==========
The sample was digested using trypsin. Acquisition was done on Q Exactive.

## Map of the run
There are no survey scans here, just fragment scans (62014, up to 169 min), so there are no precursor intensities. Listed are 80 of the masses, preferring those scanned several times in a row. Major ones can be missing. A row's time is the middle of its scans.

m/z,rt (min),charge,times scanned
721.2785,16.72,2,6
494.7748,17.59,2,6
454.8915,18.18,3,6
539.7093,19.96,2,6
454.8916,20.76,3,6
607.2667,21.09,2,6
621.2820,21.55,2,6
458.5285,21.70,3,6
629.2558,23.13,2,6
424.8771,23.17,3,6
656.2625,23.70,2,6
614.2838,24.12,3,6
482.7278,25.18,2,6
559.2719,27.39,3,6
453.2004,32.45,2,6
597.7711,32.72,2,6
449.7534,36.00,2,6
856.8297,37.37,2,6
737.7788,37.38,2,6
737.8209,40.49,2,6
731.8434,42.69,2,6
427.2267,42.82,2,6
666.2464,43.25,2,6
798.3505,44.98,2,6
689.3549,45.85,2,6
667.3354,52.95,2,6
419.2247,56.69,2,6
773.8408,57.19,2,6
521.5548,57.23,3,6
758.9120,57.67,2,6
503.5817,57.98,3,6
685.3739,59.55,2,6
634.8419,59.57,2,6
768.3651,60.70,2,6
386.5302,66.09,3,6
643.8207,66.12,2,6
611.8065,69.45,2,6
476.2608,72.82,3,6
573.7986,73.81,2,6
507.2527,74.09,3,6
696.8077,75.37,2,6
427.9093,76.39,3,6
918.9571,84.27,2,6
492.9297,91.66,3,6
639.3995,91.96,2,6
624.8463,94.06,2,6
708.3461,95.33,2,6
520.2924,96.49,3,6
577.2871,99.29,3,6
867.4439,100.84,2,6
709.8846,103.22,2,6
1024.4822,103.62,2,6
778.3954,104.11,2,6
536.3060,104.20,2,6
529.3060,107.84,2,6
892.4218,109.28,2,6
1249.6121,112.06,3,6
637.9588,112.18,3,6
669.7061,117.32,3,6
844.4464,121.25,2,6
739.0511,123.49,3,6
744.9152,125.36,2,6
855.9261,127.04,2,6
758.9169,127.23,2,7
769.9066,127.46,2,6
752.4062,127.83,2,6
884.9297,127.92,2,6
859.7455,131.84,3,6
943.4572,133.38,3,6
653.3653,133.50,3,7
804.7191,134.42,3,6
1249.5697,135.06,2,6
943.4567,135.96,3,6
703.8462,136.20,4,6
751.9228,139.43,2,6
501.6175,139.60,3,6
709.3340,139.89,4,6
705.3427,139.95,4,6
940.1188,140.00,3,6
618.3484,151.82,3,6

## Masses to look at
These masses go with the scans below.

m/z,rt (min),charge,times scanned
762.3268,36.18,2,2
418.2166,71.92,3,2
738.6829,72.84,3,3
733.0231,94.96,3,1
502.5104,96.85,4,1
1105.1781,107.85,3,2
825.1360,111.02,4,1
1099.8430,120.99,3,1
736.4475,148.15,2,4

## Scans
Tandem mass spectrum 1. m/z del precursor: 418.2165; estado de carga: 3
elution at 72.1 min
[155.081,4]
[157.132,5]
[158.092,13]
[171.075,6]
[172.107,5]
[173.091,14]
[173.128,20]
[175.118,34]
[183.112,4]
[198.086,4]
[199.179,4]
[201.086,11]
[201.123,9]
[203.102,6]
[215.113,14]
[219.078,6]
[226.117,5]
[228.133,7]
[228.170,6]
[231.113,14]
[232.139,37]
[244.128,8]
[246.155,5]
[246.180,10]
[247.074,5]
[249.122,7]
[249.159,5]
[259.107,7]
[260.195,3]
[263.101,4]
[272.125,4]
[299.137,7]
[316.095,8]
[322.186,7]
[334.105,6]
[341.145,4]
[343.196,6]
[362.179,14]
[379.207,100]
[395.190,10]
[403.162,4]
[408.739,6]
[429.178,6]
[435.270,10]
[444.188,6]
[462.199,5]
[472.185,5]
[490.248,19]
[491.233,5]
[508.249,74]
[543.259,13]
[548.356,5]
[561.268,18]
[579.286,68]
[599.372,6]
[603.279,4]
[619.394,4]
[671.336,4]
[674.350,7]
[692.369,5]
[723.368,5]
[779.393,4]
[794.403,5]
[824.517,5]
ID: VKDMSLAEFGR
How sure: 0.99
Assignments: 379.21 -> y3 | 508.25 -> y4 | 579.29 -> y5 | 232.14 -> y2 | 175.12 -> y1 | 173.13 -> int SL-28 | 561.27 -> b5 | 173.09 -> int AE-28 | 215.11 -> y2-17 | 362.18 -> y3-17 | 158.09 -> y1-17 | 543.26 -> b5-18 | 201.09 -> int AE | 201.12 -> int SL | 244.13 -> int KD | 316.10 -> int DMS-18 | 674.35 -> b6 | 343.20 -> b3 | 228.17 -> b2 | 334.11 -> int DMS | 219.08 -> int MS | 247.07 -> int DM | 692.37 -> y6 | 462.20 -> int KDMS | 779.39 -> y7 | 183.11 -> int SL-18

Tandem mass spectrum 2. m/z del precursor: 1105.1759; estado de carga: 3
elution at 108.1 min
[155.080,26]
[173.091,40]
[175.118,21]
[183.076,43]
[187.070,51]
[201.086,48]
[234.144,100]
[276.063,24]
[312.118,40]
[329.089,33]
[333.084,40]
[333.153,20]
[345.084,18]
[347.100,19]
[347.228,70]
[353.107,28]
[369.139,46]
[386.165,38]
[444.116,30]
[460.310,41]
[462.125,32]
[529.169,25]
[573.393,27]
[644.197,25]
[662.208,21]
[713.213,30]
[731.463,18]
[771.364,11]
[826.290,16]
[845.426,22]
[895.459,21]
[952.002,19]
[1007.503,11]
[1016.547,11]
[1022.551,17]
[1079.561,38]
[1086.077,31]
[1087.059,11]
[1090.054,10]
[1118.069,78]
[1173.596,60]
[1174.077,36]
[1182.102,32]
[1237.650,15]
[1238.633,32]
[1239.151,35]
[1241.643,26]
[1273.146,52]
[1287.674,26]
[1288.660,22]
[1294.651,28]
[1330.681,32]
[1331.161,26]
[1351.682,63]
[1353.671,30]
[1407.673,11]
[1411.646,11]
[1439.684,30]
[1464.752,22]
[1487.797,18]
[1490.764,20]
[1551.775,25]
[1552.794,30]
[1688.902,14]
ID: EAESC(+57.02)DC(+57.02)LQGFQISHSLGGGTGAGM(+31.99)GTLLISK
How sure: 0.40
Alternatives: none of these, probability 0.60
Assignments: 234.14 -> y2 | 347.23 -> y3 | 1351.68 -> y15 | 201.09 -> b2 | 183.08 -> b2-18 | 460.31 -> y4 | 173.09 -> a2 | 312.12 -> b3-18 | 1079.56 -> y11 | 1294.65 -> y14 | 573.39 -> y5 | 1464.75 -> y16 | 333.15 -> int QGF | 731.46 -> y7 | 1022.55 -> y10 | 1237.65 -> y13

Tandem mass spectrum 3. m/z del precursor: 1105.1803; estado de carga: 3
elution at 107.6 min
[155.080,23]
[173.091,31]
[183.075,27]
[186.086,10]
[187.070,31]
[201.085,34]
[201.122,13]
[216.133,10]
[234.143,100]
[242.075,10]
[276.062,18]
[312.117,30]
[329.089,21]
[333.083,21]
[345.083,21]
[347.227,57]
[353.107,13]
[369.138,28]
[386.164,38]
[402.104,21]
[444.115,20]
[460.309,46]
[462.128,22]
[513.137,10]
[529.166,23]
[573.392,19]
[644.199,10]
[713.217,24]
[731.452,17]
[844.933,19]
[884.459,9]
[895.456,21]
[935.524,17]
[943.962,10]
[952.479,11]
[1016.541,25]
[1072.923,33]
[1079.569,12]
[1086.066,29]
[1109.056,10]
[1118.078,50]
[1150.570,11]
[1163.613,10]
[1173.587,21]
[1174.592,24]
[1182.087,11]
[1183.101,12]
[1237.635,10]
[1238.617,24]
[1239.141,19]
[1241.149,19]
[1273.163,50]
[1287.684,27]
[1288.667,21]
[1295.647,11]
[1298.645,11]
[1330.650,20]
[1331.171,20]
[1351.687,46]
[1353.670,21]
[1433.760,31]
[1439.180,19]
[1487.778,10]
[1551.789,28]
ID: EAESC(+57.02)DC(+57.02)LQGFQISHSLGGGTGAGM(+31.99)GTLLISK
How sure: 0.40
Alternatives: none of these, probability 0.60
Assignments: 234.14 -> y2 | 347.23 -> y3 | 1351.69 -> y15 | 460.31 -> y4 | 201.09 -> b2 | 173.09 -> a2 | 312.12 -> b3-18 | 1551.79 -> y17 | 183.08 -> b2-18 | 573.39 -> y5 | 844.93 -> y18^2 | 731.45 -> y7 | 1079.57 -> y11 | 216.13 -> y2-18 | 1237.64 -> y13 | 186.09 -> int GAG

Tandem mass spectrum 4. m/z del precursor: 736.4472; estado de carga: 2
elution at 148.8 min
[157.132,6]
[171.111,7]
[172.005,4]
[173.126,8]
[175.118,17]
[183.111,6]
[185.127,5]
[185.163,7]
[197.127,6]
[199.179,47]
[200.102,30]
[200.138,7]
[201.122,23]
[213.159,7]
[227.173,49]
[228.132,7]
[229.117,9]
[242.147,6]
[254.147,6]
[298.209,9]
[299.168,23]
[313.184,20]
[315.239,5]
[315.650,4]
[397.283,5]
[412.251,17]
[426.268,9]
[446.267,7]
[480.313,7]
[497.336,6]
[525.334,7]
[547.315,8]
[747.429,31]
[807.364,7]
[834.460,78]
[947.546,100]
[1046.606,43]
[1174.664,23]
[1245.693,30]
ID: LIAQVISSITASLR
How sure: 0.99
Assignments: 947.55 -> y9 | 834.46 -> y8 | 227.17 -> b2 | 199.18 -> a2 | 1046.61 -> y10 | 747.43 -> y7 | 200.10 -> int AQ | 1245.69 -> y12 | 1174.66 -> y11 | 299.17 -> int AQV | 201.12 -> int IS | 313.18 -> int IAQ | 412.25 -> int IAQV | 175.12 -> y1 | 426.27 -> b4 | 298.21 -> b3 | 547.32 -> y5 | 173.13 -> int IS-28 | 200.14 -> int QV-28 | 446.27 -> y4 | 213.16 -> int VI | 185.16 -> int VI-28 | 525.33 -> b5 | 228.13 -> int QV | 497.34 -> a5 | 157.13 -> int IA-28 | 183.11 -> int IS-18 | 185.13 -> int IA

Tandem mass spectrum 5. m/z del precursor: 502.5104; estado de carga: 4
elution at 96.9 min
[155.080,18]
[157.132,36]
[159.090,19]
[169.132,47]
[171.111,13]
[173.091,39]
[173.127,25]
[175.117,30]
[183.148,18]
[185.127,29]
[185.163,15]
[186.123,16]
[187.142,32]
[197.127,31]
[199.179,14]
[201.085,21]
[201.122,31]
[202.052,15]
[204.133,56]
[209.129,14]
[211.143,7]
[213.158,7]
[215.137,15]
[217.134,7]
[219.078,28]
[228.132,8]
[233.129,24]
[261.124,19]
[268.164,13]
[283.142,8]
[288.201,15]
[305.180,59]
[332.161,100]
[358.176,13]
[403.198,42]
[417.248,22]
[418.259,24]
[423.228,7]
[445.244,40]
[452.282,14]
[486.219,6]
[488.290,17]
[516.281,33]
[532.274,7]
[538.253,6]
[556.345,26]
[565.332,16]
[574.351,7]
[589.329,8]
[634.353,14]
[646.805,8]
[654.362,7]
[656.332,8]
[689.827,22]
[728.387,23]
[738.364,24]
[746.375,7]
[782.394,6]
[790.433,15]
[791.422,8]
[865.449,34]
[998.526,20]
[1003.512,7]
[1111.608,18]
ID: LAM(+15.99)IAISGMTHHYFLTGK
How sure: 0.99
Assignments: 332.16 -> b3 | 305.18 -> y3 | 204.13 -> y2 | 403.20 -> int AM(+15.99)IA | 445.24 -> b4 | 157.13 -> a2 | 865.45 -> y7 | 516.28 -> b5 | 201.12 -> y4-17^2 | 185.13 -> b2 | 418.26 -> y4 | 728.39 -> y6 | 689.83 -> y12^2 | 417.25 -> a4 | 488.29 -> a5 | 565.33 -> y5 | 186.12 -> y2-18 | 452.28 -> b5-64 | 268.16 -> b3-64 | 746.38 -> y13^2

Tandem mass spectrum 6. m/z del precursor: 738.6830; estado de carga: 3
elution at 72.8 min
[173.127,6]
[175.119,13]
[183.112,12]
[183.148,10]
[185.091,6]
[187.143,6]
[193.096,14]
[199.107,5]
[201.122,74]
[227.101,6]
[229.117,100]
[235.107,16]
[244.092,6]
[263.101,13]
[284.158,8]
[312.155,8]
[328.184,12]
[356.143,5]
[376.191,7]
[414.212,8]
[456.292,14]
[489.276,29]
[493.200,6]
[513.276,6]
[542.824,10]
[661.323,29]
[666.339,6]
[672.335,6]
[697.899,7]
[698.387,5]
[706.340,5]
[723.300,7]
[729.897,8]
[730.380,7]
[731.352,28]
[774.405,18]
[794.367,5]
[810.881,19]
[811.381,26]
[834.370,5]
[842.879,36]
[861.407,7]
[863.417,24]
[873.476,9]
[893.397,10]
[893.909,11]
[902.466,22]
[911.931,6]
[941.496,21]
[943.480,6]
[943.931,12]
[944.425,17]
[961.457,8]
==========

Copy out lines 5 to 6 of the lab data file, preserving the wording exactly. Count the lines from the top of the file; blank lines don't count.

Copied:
721.2785,16.72,2,6
494.7748,17.59,2,6